Black man handcuffed while getting into his own car suing Montreal police for $125K
A Montreal man, Brice Dossa, is suing the city's police force and two of its officers for $125,000 after he was wrongfully arrested and handcuffed last November while getting into his own car by two undercover officers who didn't identify themselves, then couldn't find the keys to uncuff Dossa after they realized their mistake.
Part of the incident was captured on cellphone video and shared widely online.
The video shows a clearly frustrated Dossa berating the officers as they finally uncuff him, after he was forced to wait 15 minutes while they located the keys.
"Two police officers with no uniform, no badge, just roughed him, cuffed him and then arrested him because they said it was a stolen car," Fernando Belton, Dossa's lawyer, said in an interview with CBC Wednesday.
WATCH | Brice Dossa asks police officers if they handcuffed him because he is Black:
"It was a really humiliating experience for him," said Belton.
Montreal police did not immediately respond to a request for comment. The allegations have yet to be tested in court.
In a tweet following the incident, Montreal police said the officers believed the car was stolen because they saw damage near the locks typical of stolen cars.
Police said the officers were in the process of verifying if the car was stolen when they saw Dossa approaching the vehicle, and so they detained him temporarily while they finished their verifications.
CBC was able to independently verify after the incident that Dossa's car was new and there was no visible damage around the locks.
"We think racial profiling played a role in that arrest, in how fast the arrest went down and how little verification was done before he was arrested," said Belton.
Dossa diagnosed with PTSD after incident
The lawsuit filed Tuesday names the City of Montreal, the Service de police de la Ville de Montréal (SPVM) and two officers, Simon Thibault-Pelletier and Simon Bolduc, as defendants.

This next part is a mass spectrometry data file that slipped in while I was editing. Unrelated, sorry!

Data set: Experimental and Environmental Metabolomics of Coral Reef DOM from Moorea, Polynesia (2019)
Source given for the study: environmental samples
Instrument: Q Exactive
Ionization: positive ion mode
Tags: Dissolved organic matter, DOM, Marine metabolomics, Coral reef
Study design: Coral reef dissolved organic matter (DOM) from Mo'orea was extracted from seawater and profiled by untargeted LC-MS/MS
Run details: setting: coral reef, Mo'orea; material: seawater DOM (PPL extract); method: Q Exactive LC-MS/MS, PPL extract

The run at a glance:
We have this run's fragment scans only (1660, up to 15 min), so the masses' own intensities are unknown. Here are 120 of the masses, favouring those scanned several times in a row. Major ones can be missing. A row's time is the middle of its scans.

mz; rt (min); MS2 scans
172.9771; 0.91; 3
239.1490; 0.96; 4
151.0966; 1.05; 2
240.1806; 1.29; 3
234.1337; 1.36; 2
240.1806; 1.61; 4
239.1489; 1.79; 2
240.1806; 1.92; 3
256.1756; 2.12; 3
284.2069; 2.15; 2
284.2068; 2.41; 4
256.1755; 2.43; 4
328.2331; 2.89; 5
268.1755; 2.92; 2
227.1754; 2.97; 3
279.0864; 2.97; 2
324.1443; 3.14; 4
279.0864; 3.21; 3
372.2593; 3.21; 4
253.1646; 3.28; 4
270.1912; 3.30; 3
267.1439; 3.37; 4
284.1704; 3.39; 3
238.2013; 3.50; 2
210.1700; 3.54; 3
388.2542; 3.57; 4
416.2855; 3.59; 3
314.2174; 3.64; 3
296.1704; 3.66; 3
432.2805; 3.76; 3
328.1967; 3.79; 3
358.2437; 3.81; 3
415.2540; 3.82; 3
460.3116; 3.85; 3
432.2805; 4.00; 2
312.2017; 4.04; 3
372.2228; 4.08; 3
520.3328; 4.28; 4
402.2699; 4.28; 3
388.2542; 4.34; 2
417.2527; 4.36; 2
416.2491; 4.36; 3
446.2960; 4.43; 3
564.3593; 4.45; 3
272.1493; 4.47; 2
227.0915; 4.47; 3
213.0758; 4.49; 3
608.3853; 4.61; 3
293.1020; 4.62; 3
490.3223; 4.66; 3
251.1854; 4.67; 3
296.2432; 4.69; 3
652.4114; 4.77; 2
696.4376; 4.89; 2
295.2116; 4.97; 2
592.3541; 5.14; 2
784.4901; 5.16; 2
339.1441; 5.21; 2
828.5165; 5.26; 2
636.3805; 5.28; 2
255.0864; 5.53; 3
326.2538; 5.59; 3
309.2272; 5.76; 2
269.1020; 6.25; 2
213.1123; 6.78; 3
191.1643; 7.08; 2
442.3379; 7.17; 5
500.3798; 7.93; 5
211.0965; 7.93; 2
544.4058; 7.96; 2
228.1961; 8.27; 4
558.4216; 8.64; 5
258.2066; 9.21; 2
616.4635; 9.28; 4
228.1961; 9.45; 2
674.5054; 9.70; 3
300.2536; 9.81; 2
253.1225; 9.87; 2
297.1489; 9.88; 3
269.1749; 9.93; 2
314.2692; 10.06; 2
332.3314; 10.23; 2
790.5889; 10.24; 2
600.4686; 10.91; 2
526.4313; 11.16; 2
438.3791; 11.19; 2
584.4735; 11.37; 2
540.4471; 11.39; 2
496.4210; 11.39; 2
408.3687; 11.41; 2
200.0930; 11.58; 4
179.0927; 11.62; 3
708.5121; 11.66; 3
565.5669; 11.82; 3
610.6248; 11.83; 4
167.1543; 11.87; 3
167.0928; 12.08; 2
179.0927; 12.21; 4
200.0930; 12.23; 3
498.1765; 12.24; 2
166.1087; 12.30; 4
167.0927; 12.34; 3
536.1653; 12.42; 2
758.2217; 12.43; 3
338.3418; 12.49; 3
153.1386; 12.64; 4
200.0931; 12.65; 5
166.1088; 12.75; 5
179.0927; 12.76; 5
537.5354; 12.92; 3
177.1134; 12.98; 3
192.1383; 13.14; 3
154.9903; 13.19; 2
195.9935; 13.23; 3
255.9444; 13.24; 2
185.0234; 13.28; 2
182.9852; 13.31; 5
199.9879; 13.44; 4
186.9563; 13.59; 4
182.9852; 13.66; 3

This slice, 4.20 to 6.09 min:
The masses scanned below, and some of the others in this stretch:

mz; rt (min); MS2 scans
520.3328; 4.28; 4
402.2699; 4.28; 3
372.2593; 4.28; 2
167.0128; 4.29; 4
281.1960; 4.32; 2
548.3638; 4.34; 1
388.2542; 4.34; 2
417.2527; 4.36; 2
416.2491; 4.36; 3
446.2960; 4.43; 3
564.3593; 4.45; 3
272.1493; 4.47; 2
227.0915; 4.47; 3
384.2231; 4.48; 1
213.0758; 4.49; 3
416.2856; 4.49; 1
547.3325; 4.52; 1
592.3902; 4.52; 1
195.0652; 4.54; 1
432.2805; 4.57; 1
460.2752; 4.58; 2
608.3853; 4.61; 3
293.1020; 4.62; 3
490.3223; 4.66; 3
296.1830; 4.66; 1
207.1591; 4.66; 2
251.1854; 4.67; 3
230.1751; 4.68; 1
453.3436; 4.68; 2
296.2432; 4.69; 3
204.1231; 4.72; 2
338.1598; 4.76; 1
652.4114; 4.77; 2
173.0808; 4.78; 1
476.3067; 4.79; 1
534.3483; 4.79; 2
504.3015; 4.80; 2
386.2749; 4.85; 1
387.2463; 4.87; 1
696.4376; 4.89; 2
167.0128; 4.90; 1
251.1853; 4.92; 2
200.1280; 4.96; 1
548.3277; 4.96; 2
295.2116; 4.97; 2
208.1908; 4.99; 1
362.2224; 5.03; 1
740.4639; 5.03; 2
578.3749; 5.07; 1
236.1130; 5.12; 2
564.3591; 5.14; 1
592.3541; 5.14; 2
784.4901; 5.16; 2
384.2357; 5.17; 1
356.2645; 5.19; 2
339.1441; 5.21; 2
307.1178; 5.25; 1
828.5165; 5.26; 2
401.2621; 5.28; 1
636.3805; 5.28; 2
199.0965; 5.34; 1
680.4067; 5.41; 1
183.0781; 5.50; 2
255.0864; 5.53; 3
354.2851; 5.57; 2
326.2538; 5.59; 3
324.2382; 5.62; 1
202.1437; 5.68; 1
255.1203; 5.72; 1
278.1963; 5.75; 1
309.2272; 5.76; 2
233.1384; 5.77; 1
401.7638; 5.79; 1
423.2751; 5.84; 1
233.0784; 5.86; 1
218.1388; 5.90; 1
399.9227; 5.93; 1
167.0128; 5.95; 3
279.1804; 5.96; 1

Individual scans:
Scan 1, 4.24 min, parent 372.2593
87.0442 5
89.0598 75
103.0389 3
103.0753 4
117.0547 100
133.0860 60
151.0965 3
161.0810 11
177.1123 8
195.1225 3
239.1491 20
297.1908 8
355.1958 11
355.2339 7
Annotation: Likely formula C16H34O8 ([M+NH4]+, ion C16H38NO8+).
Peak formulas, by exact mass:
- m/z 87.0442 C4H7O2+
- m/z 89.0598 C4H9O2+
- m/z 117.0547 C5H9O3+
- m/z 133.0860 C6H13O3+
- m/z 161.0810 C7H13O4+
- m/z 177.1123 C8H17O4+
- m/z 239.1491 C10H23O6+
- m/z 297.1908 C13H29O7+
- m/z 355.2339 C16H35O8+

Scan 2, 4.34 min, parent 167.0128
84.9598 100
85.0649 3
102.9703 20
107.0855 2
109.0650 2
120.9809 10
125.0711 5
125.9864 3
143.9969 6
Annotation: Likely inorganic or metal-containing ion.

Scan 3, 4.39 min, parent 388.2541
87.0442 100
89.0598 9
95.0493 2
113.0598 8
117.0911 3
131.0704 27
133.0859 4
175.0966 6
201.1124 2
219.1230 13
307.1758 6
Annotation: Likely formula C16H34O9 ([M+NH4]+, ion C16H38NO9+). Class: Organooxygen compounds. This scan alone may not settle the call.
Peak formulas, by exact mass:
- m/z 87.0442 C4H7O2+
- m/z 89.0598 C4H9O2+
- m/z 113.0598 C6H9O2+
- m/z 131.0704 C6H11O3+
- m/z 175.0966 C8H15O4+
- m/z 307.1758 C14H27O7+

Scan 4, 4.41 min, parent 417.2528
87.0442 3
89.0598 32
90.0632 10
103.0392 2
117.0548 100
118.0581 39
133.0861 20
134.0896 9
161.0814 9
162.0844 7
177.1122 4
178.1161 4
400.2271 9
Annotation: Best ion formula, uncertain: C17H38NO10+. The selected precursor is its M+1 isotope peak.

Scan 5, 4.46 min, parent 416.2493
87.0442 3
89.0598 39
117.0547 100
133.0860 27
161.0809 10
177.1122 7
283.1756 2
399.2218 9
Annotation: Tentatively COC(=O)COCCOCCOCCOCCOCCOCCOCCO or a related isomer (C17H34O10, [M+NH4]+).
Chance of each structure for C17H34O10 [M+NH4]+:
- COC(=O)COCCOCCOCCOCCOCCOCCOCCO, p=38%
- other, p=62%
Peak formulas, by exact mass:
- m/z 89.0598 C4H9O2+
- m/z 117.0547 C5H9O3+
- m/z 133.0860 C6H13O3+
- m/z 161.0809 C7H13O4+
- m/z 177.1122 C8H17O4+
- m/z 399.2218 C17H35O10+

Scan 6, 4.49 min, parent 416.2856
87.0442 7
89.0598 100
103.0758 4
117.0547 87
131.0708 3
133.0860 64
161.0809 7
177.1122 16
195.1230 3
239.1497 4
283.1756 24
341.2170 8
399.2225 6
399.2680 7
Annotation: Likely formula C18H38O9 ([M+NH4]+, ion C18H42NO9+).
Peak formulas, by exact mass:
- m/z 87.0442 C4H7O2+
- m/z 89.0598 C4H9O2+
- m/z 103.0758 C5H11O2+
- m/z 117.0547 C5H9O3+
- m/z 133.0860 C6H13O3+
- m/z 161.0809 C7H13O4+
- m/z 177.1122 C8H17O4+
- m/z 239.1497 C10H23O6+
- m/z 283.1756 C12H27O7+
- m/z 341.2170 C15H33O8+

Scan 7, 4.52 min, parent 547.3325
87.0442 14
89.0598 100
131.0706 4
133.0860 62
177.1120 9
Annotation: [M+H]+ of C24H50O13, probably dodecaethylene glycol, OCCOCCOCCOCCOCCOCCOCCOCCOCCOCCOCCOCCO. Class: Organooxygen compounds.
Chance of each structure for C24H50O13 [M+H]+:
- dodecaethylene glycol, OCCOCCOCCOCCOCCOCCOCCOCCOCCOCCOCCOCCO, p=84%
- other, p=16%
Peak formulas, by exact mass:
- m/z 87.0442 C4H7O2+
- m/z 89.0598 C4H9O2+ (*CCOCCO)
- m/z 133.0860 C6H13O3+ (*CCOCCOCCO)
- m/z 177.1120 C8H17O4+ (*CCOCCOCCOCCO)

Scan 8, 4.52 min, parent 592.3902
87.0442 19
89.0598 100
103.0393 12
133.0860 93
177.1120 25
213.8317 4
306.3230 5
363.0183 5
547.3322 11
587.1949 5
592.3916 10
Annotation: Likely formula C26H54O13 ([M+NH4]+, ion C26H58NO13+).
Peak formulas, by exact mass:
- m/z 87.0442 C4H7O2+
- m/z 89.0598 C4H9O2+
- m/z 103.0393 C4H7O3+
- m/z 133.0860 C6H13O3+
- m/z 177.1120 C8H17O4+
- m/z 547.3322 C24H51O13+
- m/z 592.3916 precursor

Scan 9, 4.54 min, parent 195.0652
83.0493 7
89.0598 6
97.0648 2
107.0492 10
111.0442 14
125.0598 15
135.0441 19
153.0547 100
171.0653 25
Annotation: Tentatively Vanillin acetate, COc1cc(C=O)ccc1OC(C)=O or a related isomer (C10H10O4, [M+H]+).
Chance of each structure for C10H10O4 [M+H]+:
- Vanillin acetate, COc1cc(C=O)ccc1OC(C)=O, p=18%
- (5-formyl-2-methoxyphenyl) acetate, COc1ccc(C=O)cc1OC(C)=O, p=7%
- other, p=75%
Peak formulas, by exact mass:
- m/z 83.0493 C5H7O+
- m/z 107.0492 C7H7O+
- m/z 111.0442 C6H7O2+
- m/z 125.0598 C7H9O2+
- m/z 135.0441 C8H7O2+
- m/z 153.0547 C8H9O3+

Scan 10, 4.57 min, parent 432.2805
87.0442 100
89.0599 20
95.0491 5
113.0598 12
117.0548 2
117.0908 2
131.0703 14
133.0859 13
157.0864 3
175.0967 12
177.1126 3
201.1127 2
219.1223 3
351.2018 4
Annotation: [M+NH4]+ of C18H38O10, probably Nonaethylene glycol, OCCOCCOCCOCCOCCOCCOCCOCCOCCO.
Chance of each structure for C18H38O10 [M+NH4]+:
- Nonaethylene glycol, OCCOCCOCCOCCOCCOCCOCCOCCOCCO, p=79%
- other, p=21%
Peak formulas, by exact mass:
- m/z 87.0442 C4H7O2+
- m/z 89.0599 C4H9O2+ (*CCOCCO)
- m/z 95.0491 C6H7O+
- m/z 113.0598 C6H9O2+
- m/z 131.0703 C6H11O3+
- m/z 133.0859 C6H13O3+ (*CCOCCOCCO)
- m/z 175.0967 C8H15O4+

The suit claims the officers racially profiled Dossa, illegally arrested and detained him, used excessive force and were disrespectful.
Belton says Dossa, originally from Bénin, was traumatized by the incident and the aftermath.
"You have to understand he's never had the spotlight on him, and then this case was all over the news and he was recognized even by people in his home country," said Belton.
The lawyer said after the video went viral on social media, many people questioned why Dossa appeared upset.
"You have people who were saying: 'It's nothing, you know, you've been arrested, you'll be cuffed. Why don't you just get over it?'" said Belton.
"I think those kind of comments tend to undermine the issue of racial profiling and the trauma it can leave," he said.
Belton said Dossa, who was working full time as an orderly and part time as an Uber driver at the time of of the incident, was diagnosed with PTSD afterward. He missed two months of work after his doctor told him to take time off.
Dossa has no family in Canada. He travelled to Bénin in February to get emotional support from his parents, a trip Belton said he would not have taken if not for the arrest.
Dossa is seeking $20,000 in damages for lost income and travel costs, $30,000 for stress and inconvenience, $15,000 for pain and suffering, and $30,000 from each of the officers in punitive damages.
Belton said what was particularly frustrating for Dossa at the time was the way the officers behaved after they realized the car was his and they'd made a mistake.
"No apologies, just a nonchalant attitude which said: 'Why don't you calm down? Why don't you relax?'" Belton said.
WATCH | 'I was traumatized, humiliated,' Brice Dossa says:
Belton said the officers should have apologized on the spot.
"It means that you understand that there's a human at the end of the process that's been hurt, and that there's a problem in the way he was treated," he said.
"I don't think apologies should come after a settlement has been made, after a payment has been made, after a lawsuit," Belton said.
"When it comes early in the process, it helps people to move on," he said.
For more stories about the experiences of Black Canadians — from anti-Black racism to success stories within the Black community — check out Being Black in Canada, a CBC project Black Canadians can be proud of. You can read more stories here.